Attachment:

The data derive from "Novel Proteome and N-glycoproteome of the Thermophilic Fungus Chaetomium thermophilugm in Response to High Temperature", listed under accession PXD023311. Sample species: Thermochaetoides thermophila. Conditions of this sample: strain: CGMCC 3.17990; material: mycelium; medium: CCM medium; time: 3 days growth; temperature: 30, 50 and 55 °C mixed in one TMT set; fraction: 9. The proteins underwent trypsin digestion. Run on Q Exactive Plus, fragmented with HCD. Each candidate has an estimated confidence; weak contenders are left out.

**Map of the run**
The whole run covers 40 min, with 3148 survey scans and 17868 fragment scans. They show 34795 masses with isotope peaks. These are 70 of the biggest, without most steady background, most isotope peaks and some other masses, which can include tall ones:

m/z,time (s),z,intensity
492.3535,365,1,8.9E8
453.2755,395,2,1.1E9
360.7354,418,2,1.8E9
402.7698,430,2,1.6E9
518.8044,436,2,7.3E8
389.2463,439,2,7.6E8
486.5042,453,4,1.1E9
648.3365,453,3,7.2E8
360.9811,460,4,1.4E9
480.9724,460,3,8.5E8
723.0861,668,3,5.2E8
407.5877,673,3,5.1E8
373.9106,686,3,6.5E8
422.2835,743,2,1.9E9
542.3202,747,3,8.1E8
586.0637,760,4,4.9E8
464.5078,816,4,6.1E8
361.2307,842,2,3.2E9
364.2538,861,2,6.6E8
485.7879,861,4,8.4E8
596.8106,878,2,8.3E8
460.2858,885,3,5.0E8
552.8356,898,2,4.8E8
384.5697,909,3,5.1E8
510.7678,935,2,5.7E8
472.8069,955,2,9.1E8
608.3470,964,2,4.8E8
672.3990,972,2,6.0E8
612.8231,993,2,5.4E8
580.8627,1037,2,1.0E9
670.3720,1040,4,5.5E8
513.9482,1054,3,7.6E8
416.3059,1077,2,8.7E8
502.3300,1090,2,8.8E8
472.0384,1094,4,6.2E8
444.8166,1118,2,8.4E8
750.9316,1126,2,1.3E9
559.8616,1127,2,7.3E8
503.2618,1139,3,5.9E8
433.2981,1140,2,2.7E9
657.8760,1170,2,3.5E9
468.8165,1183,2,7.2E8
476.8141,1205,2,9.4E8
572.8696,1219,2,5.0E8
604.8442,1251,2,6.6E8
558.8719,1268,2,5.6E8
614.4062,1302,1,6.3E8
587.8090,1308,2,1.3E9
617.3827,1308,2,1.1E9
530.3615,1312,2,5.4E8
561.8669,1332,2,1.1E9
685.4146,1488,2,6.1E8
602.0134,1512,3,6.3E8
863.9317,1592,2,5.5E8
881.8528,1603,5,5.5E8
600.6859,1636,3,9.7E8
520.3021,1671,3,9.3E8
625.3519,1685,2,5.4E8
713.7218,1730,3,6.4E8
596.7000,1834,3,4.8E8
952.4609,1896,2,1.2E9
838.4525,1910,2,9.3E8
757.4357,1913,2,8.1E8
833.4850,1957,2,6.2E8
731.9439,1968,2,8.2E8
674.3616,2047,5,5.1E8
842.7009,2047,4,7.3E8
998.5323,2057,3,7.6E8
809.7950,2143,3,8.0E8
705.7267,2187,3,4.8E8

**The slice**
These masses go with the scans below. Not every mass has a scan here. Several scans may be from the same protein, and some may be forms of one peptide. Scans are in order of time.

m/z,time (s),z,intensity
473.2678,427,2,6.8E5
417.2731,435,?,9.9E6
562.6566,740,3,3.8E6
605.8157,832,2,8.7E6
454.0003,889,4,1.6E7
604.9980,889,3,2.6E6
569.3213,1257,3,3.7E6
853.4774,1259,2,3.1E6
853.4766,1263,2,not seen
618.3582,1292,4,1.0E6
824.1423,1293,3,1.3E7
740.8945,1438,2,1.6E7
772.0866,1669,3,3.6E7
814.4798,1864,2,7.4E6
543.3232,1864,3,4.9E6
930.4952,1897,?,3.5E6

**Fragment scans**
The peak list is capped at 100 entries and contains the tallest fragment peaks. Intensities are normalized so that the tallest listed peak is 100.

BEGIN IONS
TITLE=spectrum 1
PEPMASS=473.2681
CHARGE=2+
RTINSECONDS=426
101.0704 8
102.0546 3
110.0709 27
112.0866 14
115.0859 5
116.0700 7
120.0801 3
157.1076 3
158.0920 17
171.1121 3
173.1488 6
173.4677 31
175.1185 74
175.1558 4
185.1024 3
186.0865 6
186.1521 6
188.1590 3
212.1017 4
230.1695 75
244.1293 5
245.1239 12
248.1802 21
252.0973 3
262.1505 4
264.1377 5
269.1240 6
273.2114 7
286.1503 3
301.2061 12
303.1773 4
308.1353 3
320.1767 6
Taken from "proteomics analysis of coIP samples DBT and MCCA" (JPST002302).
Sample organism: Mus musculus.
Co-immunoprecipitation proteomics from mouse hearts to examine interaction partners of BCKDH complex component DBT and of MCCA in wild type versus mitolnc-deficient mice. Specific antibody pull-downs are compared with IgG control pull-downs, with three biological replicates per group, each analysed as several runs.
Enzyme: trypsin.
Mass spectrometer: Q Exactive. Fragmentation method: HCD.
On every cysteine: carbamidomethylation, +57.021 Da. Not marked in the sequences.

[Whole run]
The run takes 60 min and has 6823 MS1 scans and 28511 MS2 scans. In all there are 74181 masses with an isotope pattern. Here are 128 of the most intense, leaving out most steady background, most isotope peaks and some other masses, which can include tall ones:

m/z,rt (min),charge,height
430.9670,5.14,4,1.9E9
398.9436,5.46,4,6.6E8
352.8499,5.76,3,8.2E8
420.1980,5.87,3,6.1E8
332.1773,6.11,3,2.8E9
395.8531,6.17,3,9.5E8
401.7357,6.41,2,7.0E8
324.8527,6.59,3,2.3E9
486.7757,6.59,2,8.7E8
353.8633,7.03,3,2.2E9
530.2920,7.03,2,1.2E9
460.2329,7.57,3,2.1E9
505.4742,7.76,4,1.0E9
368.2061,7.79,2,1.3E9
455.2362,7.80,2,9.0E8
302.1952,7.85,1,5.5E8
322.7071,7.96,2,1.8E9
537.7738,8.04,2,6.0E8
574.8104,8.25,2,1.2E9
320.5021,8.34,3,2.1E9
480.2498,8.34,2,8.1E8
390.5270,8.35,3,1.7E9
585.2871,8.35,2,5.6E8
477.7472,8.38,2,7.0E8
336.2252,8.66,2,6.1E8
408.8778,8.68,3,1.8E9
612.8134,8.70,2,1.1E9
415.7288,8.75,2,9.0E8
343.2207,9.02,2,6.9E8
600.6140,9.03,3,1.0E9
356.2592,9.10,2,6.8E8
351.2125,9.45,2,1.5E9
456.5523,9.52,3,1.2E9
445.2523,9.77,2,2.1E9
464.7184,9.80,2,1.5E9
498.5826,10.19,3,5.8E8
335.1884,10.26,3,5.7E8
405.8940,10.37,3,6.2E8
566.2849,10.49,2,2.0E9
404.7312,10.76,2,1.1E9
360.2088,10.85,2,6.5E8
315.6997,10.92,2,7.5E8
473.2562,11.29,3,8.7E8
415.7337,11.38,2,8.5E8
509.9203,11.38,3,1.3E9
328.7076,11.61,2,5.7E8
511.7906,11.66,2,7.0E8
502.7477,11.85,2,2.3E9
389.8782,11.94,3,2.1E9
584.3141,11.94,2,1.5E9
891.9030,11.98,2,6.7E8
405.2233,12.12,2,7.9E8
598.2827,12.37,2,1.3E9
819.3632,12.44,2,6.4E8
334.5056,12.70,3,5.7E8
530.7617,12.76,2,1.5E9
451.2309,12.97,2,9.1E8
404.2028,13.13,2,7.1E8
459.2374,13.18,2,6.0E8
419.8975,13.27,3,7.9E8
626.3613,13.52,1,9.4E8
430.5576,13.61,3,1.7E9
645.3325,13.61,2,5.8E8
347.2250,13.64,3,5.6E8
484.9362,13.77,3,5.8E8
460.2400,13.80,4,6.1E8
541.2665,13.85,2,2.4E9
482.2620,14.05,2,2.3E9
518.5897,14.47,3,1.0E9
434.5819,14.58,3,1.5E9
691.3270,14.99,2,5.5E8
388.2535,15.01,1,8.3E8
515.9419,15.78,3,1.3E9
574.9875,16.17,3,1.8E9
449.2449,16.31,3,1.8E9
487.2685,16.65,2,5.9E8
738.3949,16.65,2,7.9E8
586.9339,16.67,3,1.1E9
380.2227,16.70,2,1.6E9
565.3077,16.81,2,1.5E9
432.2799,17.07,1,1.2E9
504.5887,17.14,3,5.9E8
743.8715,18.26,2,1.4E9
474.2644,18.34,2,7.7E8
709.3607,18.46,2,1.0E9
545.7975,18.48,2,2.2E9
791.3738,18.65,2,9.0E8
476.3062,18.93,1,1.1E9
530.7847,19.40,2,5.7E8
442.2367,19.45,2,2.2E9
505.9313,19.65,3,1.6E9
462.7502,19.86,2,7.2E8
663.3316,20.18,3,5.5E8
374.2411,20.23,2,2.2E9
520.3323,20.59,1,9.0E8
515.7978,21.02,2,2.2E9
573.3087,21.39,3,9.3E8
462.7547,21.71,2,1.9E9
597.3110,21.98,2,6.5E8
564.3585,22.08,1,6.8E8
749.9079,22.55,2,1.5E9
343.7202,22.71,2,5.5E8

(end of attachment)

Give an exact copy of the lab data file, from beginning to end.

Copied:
The data derive from "Novel Proteome and N-glycoproteome of the Thermophilic Fungus Chaetomium thermophilugm in Response to High Temperature", listed under accession PXD023311. Sample species: Thermochaetoides thermophila. Conditions of this sample: strain: CGMCC 3.17990; material: mycelium; medium: CCM medium; time: 3 days growth; temperature: 30, 50 and 55 °C mixed in one TMT set; fraction: 9. The proteins underwent trypsin digestion. Run on Q Exactive Plus, fragmented with HCD. Each candidate has an estimated confidence; weak contenders are left out.

**Map of the run**
The whole run covers 40 min, with 3148 survey scans and 17868 fragment scans. They show 34795 masses with isotope peaks. These are 70 of the biggest, without most steady background, most isotope peaks and some other masses, which can include tall ones:

m/z,time (s),z,intensity
492.3535,365,1,8.9E8
453.2755,395,2,1.1E9
360.7354,418,2,1.8E9
402.7698,430,2,1.6E9
518.8044,436,2,7.3E8
389.2463,439,2,7.6E8
486.5042,453,4,1.1E9
648.3365,453,3,7.2E8
360.9811,460,4,1.4E9
480.9724,460,3,8.5E8
723.0861,668,3,5.2E8
407.5877,673,3,5.1E8
373.9106,686,3,6.5E8
422.2835,743,2,1.9E9
542.3202,747,3,8.1E8
586.0637,760,4,4.9E8
464.5078,816,4,6.1E8
361.2307,842,2,3.2E9
364.2538,861,2,6.6E8
485.7879,861,4,8.4E8
596.8106,878,2,8.3E8
460.2858,885,3,5.0E8
552.8356,898,2,4.8E8
384.5697,909,3,5.1E8
510.7678,935,2,5.7E8
472.8069,955,2,9.1E8
608.3470,964,2,4.8E8
672.3990,972,2,6.0E8
612.8231,993,2,5.4E8
580.8627,1037,2,1.0E9
670.3720,1040,4,5.5E8
513.9482,1054,3,7.6E8
416.3059,1077,2,8.7E8
502.3300,1090,2,8.8E8
472.0384,1094,4,6.2E8
444.8166,1118,2,8.4E8
750.9316,1126,2,1.3E9
559.8616,1127,2,7.3E8
503.2618,1139,3,5.9E8
433.2981,1140,2,2.7E9
657.8760,1170,2,3.5E9
468.8165,1183,2,7.2E8
476.8141,1205,2,9.4E8
572.8696,1219,2,5.0E8
604.8442,1251,2,6.6E8
558.8719,1268,2,5.6E8
614.4062,1302,1,6.3E8
587.8090,1308,2,1.3E9
617.3827,1308,2,1.1E9
530.3615,1312,2,5.4E8
561.8669,1332,2,1.1E9
685.4146,1488,2,6.1E8
602.0134,1512,3,6.3E8
863.9317,1592,2,5.5E8
881.8528,1603,5,5.5E8
600.6859,1636,3,9.7E8
520.3021,1671,3,9.3E8
625.3519,1685,2,5.4E8
713.7218,1730,3,6.4E8
596.7000,1834,3,4.8E8
952.4609,1896,2,1.2E9
838.4525,1910,2,9.3E8
757.4357,1913,2,8.1E8
833.4850,1957,2,6.2E8
731.9439,1968,2,8.2E8
674.3616,2047,5,5.1E8
842.7009,2047,4,7.3E8
998.5323,2057,3,7.6E8
809.7950,2143,3,8.0E8
705.7267,2187,3,4.8E8

**The slice**
These masses go with the scans below. Not every mass has a scan here. Several scans may be from the same protein, and some may be forms of one peptide. Scans are in order of time.

m/z,time (s),z,intensity
473.2678,427,2,6.8E5
417.2731,435,?,9.9E6
562.6566,740,3,3.8E6
605.8157,832,2,8.7E6
454.0003,889,4,1.6E7
604.9980,889,3,2.6E6
569.3213,1257,3,3.7E6
853.4774,1259,2,3.1E6
853.4766,1263,2,not seen
618.3582,1292,4,1.0E6
824.1423,1293,3,1.3E7
740.8945,1438,2,1.6E7
772.0866,1669,3,3.6E7
814.4798,1864,2,7.4E6
543.3232,1864,3,4.9E6
930.4952,1897,?,3.5E6

**Fragment scans**
The peak list is capped at 100 entries and contains the tallest fragment peaks. Intensities are normalized so that the tallest listed peak is 100.

BEGIN IONS
TITLE=spectrum 1
PEPMASS=473.2681
CHARGE=2+
RTINSECONDS=426
101.0704 8
102.0546 3
110.0709 27
112.0866 14
115.0859 5
116.0700 7
120.0801 3
157.1076 3
158.0920 17
171.1121 3
173.1488 6
173.4677 31
175.1185 74
175.1558 4
185.1024 3
186.0865 6
186.1521 6
188.1590 3
212.1017 4
230.1695 75
244.1293 5
245.1239 12
248.1802 21
252.0973 3
262.1505 4
264.1377 5
269.1240 6
273.2114 7
286.1503 3
301.2061 12
303.1773 4
308.1353 3
320.1767 6
Taken from "proteomics analysis of coIP samples DBT and MCCA" (JPST002302).
Sample organism: Mus musculus.
Co-immunoprecipitation proteomics from mouse hearts to examine interaction partners of BCKDH complex component DBT and of MCCA in wild type versus mitolnc-deficient mice. Specific antibody pull-downs are compared with IgG control pull-downs, with three biological replicates per group, each analysed as several runs.
Enzyme: trypsin.
Mass spectrometer: Q Exactive. Fragmentation method: HCD.
On every cysteine: carbamidomethylation, +57.021 Da. Not marked in the sequences.

[Whole run]
The run takes 60 min and has 6823 MS1 scans and 28511 MS2 scans. In all there are 74181 masses with an isotope pattern. Here are 128 of the most intense, leaving out most steady background, most isotope peaks and some other masses, which can include tall ones:

m/z,rt (min),charge,height
430.9670,5.14,4,1.9E9
398.9436,5.46,4,6.6E8
352.8499,5.76,3,8.2E8
420.1980,5.87,3,6.1E8
332.1773,6.11,3,2.8E9
395.8531,6.17,3,9.5E8
401.7357,6.41,2,7.0E8
324.8527,6.59,3,2.3E9
486.7757,6.59,2,8.7E8
353.8633,7.03,3,2.2E9
530.2920,7.03,2,1.2E9
460.2329,7.57,3,2.1E9
505.4742,7.76,4,1.0E9
368.2061,7.79,2,1.3E9
455.2362,7.80,2,9.0E8
302.1952,7.85,1,5.5E8
322.7071,7.96,2,1.8E9
537.7738,8.04,2,6.0E8
574.8104,8.25,2,1.2E9
320.5021,8.34,3,2.1E9
480.2498,8.34,2,8.1E8
390.5270,8.35,3,1.7E9
585.2871,8.35,2,5.6E8
477.7472,8.38,2,7.0E8
336.2252,8.66,2,6.1E8
408.8778,8.68,3,1.8E9
612.8134,8.70,2,1.1E9
415.7288,8.75,2,9.0E8
343.2207,9.02,2,6.9E8
600.6140,9.03,3,1.0E9
356.2592,9.10,2,6.8E8
351.2125,9.45,2,1.5E9
456.5523,9.52,3,1.2E9
445.2523,9.77,2,2.1E9
464.7184,9.80,2,1.5E9
498.5826,10.19,3,5.8E8
335.1884,10.26,3,5.7E8
405.8940,10.37,3,6.2E8
566.2849,10.49,2,2.0E9
404.7312,10.76,2,1.1E9
360.2088,10.85,2,6.5E8
315.6997,10.92,2,7.5E8
473.2562,11.29,3,8.7E8
415.7337,11.38,2,8.5E8
509.9203,11.38,3,1.3E9
328.7076,11.61,2,5.7E8
511.7906,11.66,2,7.0E8
502.7477,11.85,2,2.3E9
389.8782,11.94,3,2.1E9
584.3141,11.94,2,1.5E9
891.9030,11.98,2,6.7E8
405.2233,12.12,2,7.9E8
598.2827,12.37,2,1.3E9
819.3632,12.44,2,6.4E8
334.5056,12.70,3,5.7E8
530.7617,12.76,2,1.5E9
451.2309,12.97,2,9.1E8
404.2028,13.13,2,7.1E8
459.2374,13.18,2,6.0E8
419.8975,13.27,3,7.9E8
626.3613,13.52,1,9.4E8
430.5576,13.61,3,1.7E9
645.3325,13.61,2,5.8E8
347.2250,13.64,3,5.6E8
484.9362,13.77,3,5.8E8
460.2400,13.80,4,6.1E8
541.2665,13.85,2,2.4E9
482.2620,14.05,2,2.3E9
518.5897,14.47,3,1.0E9
434.5819,14.58,3,1.5E9
691.3270,14.99,2,5.5E8
388.2535,15.01,1,8.3E8
515.9419,15.78,3,1.3E9
574.9875,16.17,3,1.8E9
449.2449,16.31,3,1.8E9
487.2685,16.65,2,5.9E8
738.3949,16.65,2,7.9E8
586.9339,16.67,3,1.1E9
380.2227,16.70,2,1.6E9
565.3077,16.81,2,1.5E9
432.2799,17.07,1,1.2E9
504.5887,17.14,3,5.9E8
743.8715,18.26,2,1.4E9
474.2644,18.34,2,7.7E8
709.3607,18.46,2,1.0E9
545.7975,18.48,2,2.2E9
791.3738,18.65,2,9.0E8
476.3062,18.93,1,1.1E9
530.7847,19.40,2,5.7E8
442.2367,19.45,2,2.2E9
505.9313,19.65,3,1.6E9
462.7502,19.86,2,7.2E8
663.3316,20.18,3,5.5E8
374.2411,20.23,2,2.2E9
520.3323,20.59,1,9.0E8
515.7978,21.02,2,2.2E9
573.3087,21.39,3,9.3E8
462.7547,21.71,2,1.9E9
597.3110,21.98,2,6.5E8
564.3585,22.08,1,6.8E8
749.9079,22.55,2,1.5E9
343.7202,22.71,2,5.5E8